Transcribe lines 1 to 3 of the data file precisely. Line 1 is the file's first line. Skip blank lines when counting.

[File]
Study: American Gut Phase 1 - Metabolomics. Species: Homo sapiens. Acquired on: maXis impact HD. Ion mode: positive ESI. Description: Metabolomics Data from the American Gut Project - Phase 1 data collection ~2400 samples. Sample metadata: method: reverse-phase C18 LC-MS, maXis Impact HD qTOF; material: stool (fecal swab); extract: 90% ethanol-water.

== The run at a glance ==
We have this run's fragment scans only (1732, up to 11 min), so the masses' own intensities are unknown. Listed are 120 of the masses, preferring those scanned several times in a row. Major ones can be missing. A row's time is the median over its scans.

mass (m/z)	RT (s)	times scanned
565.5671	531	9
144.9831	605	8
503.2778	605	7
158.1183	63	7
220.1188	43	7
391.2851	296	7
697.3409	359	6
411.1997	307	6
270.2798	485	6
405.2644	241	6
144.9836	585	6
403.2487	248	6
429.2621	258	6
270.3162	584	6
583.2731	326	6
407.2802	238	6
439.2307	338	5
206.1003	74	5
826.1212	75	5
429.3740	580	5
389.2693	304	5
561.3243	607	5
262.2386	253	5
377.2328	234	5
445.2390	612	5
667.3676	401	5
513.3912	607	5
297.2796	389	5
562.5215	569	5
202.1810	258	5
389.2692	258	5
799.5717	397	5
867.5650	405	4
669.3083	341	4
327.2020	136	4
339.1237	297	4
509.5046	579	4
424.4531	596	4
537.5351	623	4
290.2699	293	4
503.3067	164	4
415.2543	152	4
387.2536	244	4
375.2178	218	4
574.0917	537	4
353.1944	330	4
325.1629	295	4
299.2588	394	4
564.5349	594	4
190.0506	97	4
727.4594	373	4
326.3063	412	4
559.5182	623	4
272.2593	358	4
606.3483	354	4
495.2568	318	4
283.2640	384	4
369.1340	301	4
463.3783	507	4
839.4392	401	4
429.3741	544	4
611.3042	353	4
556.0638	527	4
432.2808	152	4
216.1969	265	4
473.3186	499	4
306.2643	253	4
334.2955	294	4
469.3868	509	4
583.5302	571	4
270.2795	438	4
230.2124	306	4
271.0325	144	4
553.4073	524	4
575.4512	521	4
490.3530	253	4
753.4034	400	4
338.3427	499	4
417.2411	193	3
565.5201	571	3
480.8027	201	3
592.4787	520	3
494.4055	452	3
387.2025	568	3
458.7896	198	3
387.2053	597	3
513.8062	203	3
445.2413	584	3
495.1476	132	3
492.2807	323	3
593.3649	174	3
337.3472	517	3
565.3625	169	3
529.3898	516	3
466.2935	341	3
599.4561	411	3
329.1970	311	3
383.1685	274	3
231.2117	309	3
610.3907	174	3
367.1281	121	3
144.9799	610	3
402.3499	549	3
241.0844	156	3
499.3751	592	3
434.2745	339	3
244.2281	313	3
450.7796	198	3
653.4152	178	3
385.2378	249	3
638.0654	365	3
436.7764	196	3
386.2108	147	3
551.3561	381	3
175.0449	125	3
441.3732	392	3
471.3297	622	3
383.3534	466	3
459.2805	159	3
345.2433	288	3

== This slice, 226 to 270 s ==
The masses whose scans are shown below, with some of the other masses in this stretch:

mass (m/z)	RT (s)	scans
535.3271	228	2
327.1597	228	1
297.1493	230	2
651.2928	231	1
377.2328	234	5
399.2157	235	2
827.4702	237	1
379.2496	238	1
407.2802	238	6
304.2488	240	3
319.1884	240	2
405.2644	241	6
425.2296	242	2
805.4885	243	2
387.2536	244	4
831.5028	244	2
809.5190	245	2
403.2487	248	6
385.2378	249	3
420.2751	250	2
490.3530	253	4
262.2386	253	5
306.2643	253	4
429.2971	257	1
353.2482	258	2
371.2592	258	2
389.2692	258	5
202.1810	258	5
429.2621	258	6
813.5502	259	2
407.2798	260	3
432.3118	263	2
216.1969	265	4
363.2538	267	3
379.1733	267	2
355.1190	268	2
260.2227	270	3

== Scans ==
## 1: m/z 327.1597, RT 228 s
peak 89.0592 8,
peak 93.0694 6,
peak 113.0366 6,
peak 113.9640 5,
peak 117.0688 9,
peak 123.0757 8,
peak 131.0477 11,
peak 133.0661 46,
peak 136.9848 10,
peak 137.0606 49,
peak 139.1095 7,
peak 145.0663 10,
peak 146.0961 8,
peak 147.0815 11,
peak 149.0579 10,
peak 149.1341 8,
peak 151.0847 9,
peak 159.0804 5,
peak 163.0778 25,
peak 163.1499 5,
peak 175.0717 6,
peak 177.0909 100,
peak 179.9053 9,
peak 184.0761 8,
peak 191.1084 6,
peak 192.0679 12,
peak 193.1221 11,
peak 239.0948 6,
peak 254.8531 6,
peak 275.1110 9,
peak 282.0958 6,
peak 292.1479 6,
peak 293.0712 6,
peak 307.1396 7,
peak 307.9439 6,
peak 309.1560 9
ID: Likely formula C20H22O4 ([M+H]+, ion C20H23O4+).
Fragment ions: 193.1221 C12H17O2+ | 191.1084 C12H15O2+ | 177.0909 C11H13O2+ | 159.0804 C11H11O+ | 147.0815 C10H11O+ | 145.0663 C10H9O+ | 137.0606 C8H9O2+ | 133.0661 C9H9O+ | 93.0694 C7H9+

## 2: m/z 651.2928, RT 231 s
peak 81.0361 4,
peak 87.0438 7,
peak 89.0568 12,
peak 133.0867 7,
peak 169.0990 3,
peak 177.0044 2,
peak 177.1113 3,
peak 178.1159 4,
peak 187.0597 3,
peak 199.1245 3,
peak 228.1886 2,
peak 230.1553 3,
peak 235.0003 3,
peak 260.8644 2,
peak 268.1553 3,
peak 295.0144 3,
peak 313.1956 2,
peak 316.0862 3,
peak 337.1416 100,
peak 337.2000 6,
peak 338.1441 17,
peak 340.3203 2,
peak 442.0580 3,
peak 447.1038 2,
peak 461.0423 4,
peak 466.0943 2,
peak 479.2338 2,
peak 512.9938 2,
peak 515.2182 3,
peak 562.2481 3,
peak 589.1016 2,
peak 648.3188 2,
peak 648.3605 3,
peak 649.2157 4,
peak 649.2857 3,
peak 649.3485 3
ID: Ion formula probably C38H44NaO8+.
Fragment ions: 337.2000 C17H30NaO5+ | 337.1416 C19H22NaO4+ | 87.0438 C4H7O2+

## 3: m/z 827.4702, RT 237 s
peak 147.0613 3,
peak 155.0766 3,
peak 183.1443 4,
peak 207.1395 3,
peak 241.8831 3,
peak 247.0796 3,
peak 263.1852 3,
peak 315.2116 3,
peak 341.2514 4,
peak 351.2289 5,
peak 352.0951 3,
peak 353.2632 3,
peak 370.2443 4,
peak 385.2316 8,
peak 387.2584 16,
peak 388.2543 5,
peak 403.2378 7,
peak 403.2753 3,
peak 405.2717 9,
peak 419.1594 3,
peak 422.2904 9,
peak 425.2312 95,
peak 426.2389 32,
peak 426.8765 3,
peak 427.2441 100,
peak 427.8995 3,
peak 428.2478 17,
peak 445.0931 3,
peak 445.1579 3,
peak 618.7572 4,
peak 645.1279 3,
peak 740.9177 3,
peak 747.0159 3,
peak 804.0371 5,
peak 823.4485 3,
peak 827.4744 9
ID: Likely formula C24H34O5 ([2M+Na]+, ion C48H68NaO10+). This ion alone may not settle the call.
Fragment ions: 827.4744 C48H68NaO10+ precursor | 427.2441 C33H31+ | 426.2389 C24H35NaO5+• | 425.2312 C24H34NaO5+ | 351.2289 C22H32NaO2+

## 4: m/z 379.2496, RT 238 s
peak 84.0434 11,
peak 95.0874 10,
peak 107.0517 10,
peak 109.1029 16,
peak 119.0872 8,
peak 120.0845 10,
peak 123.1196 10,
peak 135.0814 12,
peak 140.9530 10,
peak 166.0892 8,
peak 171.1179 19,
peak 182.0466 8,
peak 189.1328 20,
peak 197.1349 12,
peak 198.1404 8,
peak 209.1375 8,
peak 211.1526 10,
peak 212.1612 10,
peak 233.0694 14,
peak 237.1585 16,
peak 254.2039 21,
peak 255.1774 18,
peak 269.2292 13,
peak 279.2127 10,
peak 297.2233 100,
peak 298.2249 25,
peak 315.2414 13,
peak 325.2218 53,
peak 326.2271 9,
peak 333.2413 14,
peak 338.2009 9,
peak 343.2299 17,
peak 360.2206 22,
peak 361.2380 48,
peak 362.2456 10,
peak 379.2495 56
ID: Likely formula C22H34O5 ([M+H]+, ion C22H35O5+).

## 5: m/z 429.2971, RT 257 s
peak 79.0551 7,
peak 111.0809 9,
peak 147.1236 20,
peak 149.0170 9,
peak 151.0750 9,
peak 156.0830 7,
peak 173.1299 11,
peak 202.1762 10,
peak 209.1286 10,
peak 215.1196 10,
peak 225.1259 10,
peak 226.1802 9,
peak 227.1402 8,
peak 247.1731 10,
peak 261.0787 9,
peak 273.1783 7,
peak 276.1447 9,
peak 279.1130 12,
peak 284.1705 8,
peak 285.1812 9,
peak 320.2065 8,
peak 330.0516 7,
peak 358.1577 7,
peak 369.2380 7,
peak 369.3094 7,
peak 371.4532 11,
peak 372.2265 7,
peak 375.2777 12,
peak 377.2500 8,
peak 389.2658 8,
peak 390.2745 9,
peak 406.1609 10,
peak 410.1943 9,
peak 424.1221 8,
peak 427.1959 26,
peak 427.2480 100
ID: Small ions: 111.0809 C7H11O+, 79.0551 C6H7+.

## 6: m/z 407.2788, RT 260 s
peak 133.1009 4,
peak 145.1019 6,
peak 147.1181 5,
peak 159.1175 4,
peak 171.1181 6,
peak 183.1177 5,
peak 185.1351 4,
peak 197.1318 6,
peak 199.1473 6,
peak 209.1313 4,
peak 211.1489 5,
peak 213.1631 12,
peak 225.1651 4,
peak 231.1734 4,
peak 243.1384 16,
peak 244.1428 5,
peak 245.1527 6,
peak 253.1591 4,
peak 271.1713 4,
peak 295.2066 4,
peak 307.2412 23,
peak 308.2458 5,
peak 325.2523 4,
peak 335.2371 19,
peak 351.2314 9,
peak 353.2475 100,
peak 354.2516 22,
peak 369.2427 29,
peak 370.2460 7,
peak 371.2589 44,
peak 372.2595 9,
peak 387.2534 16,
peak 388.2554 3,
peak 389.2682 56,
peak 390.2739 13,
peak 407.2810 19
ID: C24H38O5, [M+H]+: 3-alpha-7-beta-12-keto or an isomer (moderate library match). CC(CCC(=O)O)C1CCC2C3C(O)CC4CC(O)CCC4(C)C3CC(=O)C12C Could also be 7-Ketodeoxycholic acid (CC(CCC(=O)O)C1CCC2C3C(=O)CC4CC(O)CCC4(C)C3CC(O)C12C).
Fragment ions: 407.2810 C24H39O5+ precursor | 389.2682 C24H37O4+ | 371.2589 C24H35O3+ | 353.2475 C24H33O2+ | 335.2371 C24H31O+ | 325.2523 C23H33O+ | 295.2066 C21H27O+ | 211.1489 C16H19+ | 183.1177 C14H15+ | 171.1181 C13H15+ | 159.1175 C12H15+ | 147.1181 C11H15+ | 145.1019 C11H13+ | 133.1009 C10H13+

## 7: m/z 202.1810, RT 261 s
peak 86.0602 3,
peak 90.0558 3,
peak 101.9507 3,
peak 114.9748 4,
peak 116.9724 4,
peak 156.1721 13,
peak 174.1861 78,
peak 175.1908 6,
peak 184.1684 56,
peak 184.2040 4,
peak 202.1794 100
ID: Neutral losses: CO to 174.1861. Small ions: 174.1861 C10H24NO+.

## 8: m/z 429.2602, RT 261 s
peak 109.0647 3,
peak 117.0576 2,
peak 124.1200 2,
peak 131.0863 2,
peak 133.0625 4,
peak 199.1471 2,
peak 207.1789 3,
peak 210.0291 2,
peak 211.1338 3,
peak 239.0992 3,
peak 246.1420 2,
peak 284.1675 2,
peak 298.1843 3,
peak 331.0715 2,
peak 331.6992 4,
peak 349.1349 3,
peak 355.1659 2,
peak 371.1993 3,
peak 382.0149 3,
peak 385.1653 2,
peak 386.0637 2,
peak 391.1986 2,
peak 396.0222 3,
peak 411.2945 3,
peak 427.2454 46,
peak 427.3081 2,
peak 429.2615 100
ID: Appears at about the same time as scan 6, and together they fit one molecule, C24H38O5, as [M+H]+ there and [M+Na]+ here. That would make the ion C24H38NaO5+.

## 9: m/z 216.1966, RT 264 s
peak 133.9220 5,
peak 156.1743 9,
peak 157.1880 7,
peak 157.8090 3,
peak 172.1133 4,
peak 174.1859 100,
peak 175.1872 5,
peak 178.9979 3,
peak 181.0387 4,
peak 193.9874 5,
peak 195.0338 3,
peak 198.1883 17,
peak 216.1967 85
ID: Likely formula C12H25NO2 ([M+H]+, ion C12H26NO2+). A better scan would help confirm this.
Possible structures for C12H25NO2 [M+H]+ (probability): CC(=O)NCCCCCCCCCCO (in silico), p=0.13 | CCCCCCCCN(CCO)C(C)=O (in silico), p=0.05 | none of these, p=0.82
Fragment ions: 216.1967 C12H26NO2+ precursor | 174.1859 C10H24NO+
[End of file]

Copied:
Study: American Gut Phase 1 - Metabolomics. Species: Homo sapiens. Acquired on: maXis impact HD. Ion mode: positive ESI. Description: Metabolomics Data from the American Gut Project - Phase 1 data collection ~2400 samples. Sample metadata: method: reverse-phase C18 LC-MS, maXis Impact HD qTOF; material: stool (fecal swab); extract: 90% ethanol-water.

== The run at a glance ==
We have this run's fragment scans only (1732, up to 11 min), so the masses' own intensities are unknown. Listed are 120 of the masses, preferring those scanned several times in a row. Major ones can be missing. A row's time is the median over its scans.